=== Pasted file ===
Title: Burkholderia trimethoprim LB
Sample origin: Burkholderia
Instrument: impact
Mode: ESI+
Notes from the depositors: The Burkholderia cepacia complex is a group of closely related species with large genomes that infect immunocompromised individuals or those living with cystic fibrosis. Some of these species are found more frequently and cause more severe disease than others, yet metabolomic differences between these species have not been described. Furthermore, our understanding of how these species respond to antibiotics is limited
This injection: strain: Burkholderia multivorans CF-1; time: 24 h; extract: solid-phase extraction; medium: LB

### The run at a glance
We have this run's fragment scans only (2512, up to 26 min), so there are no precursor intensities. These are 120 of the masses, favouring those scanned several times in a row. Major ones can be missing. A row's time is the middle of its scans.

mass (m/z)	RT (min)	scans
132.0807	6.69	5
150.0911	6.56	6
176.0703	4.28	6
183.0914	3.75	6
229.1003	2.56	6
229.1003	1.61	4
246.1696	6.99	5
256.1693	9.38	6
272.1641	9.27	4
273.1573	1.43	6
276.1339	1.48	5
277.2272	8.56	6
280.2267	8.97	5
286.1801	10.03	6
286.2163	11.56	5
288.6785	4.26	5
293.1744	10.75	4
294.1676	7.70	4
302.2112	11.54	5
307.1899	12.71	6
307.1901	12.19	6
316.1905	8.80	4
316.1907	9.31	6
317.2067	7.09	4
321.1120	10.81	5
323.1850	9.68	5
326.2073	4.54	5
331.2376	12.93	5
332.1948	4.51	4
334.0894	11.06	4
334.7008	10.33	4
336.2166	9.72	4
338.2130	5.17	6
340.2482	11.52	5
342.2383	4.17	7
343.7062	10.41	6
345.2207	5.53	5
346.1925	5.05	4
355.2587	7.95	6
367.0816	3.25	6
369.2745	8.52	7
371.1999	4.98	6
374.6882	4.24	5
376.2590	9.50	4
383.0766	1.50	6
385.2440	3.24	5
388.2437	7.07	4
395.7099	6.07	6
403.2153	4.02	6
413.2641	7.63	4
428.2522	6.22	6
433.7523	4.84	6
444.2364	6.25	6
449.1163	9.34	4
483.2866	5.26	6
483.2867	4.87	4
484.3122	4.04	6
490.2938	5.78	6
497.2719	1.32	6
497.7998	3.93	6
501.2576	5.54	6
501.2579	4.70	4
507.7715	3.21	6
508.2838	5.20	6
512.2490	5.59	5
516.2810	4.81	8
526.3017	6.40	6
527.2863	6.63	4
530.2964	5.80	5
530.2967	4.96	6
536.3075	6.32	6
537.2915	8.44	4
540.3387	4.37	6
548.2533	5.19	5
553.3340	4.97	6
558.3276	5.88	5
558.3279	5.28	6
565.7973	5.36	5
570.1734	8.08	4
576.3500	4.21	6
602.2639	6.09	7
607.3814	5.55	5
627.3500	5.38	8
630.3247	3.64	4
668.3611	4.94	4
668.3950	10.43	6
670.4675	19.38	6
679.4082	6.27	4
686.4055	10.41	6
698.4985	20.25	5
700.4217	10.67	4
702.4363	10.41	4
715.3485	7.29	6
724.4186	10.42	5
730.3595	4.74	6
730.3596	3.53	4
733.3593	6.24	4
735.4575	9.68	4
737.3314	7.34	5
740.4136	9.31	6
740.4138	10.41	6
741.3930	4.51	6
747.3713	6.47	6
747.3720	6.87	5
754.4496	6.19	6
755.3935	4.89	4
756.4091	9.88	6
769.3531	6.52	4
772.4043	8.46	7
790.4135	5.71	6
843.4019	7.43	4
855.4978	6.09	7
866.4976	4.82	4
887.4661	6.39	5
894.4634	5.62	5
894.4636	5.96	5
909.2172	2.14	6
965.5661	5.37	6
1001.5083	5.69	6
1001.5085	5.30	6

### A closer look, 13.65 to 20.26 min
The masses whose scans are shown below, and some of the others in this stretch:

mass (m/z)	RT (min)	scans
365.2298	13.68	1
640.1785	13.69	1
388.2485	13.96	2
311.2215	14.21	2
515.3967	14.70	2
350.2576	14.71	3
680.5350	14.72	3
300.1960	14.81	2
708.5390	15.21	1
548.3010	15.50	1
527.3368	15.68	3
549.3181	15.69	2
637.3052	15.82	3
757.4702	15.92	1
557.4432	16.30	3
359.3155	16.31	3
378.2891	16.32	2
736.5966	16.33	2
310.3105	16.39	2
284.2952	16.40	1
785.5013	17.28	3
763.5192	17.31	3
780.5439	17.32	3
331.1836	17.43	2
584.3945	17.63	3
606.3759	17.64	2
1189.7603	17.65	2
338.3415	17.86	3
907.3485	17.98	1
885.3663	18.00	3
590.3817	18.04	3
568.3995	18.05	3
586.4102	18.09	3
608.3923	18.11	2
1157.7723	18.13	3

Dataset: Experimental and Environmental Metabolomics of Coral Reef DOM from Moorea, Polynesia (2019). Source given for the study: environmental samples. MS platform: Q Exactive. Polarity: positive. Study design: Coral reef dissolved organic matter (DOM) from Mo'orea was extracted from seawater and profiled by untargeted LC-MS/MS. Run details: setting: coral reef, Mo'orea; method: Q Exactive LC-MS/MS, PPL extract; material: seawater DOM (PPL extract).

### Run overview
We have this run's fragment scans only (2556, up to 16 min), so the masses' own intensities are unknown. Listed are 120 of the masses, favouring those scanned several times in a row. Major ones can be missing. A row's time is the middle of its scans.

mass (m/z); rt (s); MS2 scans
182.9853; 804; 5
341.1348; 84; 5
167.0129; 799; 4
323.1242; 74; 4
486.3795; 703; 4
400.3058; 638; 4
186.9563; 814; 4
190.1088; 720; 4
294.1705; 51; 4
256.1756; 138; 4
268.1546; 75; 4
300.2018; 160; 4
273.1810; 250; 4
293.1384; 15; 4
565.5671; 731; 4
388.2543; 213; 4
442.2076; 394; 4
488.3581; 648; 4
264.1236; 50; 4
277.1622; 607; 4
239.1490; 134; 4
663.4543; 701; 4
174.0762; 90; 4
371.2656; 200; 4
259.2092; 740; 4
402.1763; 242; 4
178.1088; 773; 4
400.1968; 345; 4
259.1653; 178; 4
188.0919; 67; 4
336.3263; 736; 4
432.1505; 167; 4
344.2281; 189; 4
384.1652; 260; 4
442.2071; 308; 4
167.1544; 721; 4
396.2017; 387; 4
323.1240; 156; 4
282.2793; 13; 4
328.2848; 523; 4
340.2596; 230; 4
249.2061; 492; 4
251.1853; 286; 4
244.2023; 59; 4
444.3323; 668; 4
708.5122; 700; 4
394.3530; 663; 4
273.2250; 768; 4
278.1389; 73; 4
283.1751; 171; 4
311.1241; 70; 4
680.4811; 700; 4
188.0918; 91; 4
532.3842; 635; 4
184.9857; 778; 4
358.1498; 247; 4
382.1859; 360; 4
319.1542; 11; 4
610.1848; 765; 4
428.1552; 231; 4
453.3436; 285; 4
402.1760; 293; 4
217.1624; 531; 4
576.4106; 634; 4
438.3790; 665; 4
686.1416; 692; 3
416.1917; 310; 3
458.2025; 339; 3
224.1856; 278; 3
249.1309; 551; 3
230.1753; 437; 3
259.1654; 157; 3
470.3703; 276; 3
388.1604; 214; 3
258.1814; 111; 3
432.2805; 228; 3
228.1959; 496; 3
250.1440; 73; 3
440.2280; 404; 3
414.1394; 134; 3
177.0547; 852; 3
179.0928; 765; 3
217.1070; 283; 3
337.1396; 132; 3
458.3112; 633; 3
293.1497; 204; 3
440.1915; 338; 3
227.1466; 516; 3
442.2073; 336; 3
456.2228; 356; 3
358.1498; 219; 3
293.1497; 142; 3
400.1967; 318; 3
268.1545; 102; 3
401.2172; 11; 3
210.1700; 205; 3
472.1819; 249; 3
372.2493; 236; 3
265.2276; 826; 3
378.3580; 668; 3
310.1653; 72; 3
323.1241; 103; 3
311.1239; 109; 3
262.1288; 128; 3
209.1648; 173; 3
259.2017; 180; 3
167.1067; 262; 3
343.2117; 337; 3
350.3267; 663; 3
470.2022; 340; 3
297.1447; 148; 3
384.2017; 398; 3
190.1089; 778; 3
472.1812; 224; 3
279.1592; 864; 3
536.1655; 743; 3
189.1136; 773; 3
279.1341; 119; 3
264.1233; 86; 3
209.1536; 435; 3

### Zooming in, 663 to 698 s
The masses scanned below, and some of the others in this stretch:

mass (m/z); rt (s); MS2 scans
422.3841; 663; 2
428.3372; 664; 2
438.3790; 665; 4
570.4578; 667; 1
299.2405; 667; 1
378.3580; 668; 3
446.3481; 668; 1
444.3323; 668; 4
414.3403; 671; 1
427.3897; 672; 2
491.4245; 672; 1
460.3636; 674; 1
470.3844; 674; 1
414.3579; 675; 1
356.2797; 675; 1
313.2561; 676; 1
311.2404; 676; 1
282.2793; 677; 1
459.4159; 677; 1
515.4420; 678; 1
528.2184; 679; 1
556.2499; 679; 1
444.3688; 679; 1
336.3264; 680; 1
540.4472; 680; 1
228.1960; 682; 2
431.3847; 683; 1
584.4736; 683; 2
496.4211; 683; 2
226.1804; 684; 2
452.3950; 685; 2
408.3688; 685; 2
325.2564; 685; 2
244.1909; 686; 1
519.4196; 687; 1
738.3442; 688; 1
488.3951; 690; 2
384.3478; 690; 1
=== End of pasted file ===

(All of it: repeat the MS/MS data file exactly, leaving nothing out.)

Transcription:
Title: Burkholderia trimethoprim LB
Sample origin: Burkholderia
Instrument: impact
Mode: ESI+
Notes from the depositors: The Burkholderia cepacia complex is a group of closely related species with large genomes that infect immunocompromised individuals or those living with cystic fibrosis. Some of these species are found more frequently and cause more severe disease than others, yet metabolomic differences between these species have not been described. Furthermore, our understanding of how these species respond to antibiotics is limited
This injection: strain: Burkholderia multivorans CF-1; time: 24 h; extract: solid-phase extraction; medium: LB

### The run at a glance
We have this run's fragment scans only (2512, up to 26 min), so there are no precursor intensities. These are 120 of the masses, favouring those scanned several times in a row. Major ones can be missing. A row's time is the middle of its scans.

mass (m/z)	RT (min)	scans
132.0807	6.69	5
150.0911	6.56	6
176.0703	4.28	6
183.0914	3.75	6
229.1003	2.56	6
229.1003	1.61	4
246.1696	6.99	5
256.1693	9.38	6
272.1641	9.27	4
273.1573	1.43	6
276.1339	1.48	5
277.2272	8.56	6
280.2267	8.97	5
286.1801	10.03	6
286.2163	11.56	5
288.6785	4.26	5
293.1744	10.75	4
294.1676	7.70	4
302.2112	11.54	5
307.1899	12.71	6
307.1901	12.19	6
316.1905	8.80	4
316.1907	9.31	6
317.2067	7.09	4
321.1120	10.81	5
323.1850	9.68	5
326.2073	4.54	5
331.2376	12.93	5
332.1948	4.51	4
334.0894	11.06	4
334.7008	10.33	4
336.2166	9.72	4
338.2130	5.17	6
340.2482	11.52	5
342.2383	4.17	7
343.7062	10.41	6
345.2207	5.53	5
346.1925	5.05	4
355.2587	7.95	6
367.0816	3.25	6
369.2745	8.52	7
371.1999	4.98	6
374.6882	4.24	5
376.2590	9.50	4
383.0766	1.50	6
385.2440	3.24	5
388.2437	7.07	4
395.7099	6.07	6
403.2153	4.02	6
413.2641	7.63	4
428.2522	6.22	6
433.7523	4.84	6
444.2364	6.25	6
449.1163	9.34	4
483.2866	5.26	6
483.2867	4.87	4
484.3122	4.04	6
490.2938	5.78	6
497.2719	1.32	6
497.7998	3.93	6
501.2576	5.54	6
501.2579	4.70	4
507.7715	3.21	6
508.2838	5.20	6
512.2490	5.59	5
516.2810	4.81	8
526.3017	6.40	6
527.2863	6.63	4
530.2964	5.80	5
530.2967	4.96	6
536.3075	6.32	6
537.2915	8.44	4
540.3387	4.37	6
548.2533	5.19	5
553.3340	4.97	6
558.3276	5.88	5
558.3279	5.28	6
565.7973	5.36	5
570.1734	8.08	4
576.3500	4.21	6
602.2639	6.09	7
607.3814	5.55	5
627.3500	5.38	8
630.3247	3.64	4
668.3611	4.94	4
668.3950	10.43	6
670.4675	19.38	6
679.4082	6.27	4
686.4055	10.41	6
698.4985	20.25	5
700.4217	10.67	4
702.4363	10.41	4
715.3485	7.29	6
724.4186	10.42	5
730.3595	4.74	6
730.3596	3.53	4
733.3593	6.24	4
735.4575	9.68	4
737.3314	7.34	5
740.4136	9.31	6
740.4138	10.41	6
741.3930	4.51	6
747.3713	6.47	6
747.3720	6.87	5
754.4496	6.19	6
755.3935	4.89	4
756.4091	9.88	6
769.3531	6.52	4
772.4043	8.46	7
790.4135	5.71	6
843.4019	7.43	4
855.4978	6.09	7
866.4976	4.82	4
887.4661	6.39	5
894.4634	5.62	5
894.4636	5.96	5
909.2172	2.14	6
965.5661	5.37	6
1001.5083	5.69	6
1001.5085	5.30	6

### A closer look, 13.65 to 20.26 min
The masses whose scans are shown below, and some of the others in this stretch:

mass (m/z)	RT (min)	scans
365.2298	13.68	1
640.1785	13.69	1
388.2485	13.96	2
311.2215	14.21	2
515.3967	14.70	2
350.2576	14.71	3
680.5350	14.72	3
300.1960	14.81	2
708.5390	15.21	1
548.3010	15.50	1
527.3368	15.68	3
549.3181	15.69	2
637.3052	15.82	3
757.4702	15.92	1
557.4432	16.30	3
359.3155	16.31	3
378.2891	16.32	2
736.5966	16.33	2
310.3105	16.39	2
284.2952	16.40	1
785.5013	17.28	3
763.5192	17.31	3
780.5439	17.32	3
331.1836	17.43	2
584.3945	17.63	3
606.3759	17.64	2
1189.7603	17.65	2
338.3415	17.86	3
907.3485	17.98	1
885.3663	18.00	3
590.3817	18.04	3
568.3995	18.05	3
586.4102	18.09	3
608.3923	18.11	2
1157.7723	18.13	3

Dataset: Experimental and Environmental Metabolomics of Coral Reef DOM from Moorea, Polynesia (2019). Source given for the study: environmental samples. MS platform: Q Exactive. Polarity: positive. Study design: Coral reef dissolved organic matter (DOM) from Mo'orea was extracted from seawater and profiled by untargeted LC-MS/MS. Run details: setting: coral reef, Mo'orea; method: Q Exactive LC-MS/MS, PPL extract; material: seawater DOM (PPL extract).

### Run overview
We have this run's fragment scans only (2556, up to 16 min), so the masses' own intensities are unknown. Listed are 120 of the masses, favouring those scanned several times in a row. Major ones can be missing. A row's time is the middle of its scans.

mass (m/z); rt (s); MS2 scans
182.9853; 804; 5
341.1348; 84; 5
167.0129; 799; 4
323.1242; 74; 4
486.3795; 703; 4
400.3058; 638; 4
186.9563; 814; 4
190.1088; 720; 4
294.1705; 51; 4
256.1756; 138; 4
268.1546; 75; 4
300.2018; 160; 4
273.1810; 250; 4
293.1384; 15; 4
565.5671; 731; 4
388.2543; 213; 4
442.2076; 394; 4
488.3581; 648; 4
264.1236; 50; 4
277.1622; 607; 4
239.1490; 134; 4
663.4543; 701; 4
174.0762; 90; 4
371.2656; 200; 4
259.2092; 740; 4
402.1763; 242; 4
178.1088; 773; 4
400.1968; 345; 4
259.1653; 178; 4
188.0919; 67; 4
336.3263; 736; 4
432.1505; 167; 4
344.2281; 189; 4
384.1652; 260; 4
442.2071; 308; 4
167.1544; 721; 4
396.2017; 387; 4
323.1240; 156; 4
282.2793; 13; 4
328.2848; 523; 4
340.2596; 230; 4
249.2061; 492; 4
251.1853; 286; 4
244.2023; 59; 4
444.3323; 668; 4
708.5122; 700; 4
394.3530; 663; 4
273.2250; 768; 4
278.1389; 73; 4
283.1751; 171; 4
311.1241; 70; 4
680.4811; 700; 4
188.0918; 91; 4
532.3842; 635; 4
184.9857; 778; 4
358.1498; 247; 4
382.1859; 360; 4
319.1542; 11; 4
610.1848; 765; 4
428.1552; 231; 4
453.3436; 285; 4
402.1760; 293; 4
217.1624; 531; 4
576.4106; 634; 4
438.3790; 665; 4
686.1416; 692; 3
416.1917; 310; 3
458.2025; 339; 3
224.1856; 278; 3
249.1309; 551; 3
230.1753; 437; 3
259.1654; 157; 3
470.3703; 276; 3
388.1604; 214; 3
258.1814; 111; 3
432.2805; 228; 3
228.1959; 496; 3
250.1440; 73; 3
440.2280; 404; 3
414.1394; 134; 3
177.0547; 852; 3
179.0928; 765; 3
217.1070; 283; 3
337.1396; 132; 3
458.3112; 633; 3
293.1497; 204; 3
440.1915; 338; 3
227.1466; 516; 3
442.2073; 336; 3
456.2228; 356; 3
358.1498; 219; 3
293.1497; 142; 3
400.1967; 318; 3
268.1545; 102; 3
401.2172; 11; 3
210.1700; 205; 3
472.1819; 249; 3
372.2493; 236; 3
265.2276; 826; 3
378.3580; 668; 3
310.1653; 72; 3
323.1241; 103; 3
311.1239; 109; 3
262.1288; 128; 3
209.1648; 173; 3
259.2017; 180; 3
167.1067; 262; 3
343.2117; 337; 3
350.3267; 663; 3
470.2022; 340; 3
297.1447; 148; 3
384.2017; 398; 3
190.1089; 778; 3
472.1812; 224; 3
279.1592; 864; 3
536.1655; 743; 3
189.1136; 773; 3
279.1341; 119; 3
264.1233; 86; 3
209.1536; 435; 3

### Zooming in, 663 to 698 s
The masses scanned below, and some of the others in this stretch:

mass (m/z); rt (s); MS2 scans
422.3841; 663; 2
428.3372; 664; 2
438.3790; 665; 4
570.4578; 667; 1
299.2405; 667; 1
378.3580; 668; 3
446.3481; 668; 1
444.3323; 668; 4
414.3403; 671; 1
427.3897; 672; 2
491.4245; 672; 1
460.3636; 674; 1
470.3844; 674; 1
414.3579; 675; 1
356.2797; 675; 1
313.2561; 676; 1
311.2404; 676; 1
282.2793; 677; 1
459.4159; 677; 1
515.4420; 678; 1
528.2184; 679; 1
556.2499; 679; 1
444.3688; 679; 1
336.3264; 680; 1
540.4472; 680; 1
228.1960; 682; 2
431.3847; 683; 1
584.4736; 683; 2
496.4211; 683; 2
226.1804; 684; 2
452.3950; 685; 2
408.3688; 685; 2
325.2564; 685; 2
244.1909; 686; 1
519.4196; 687; 1
738.3442; 688; 1
488.3951; 690; 2
384.3478; 690; 1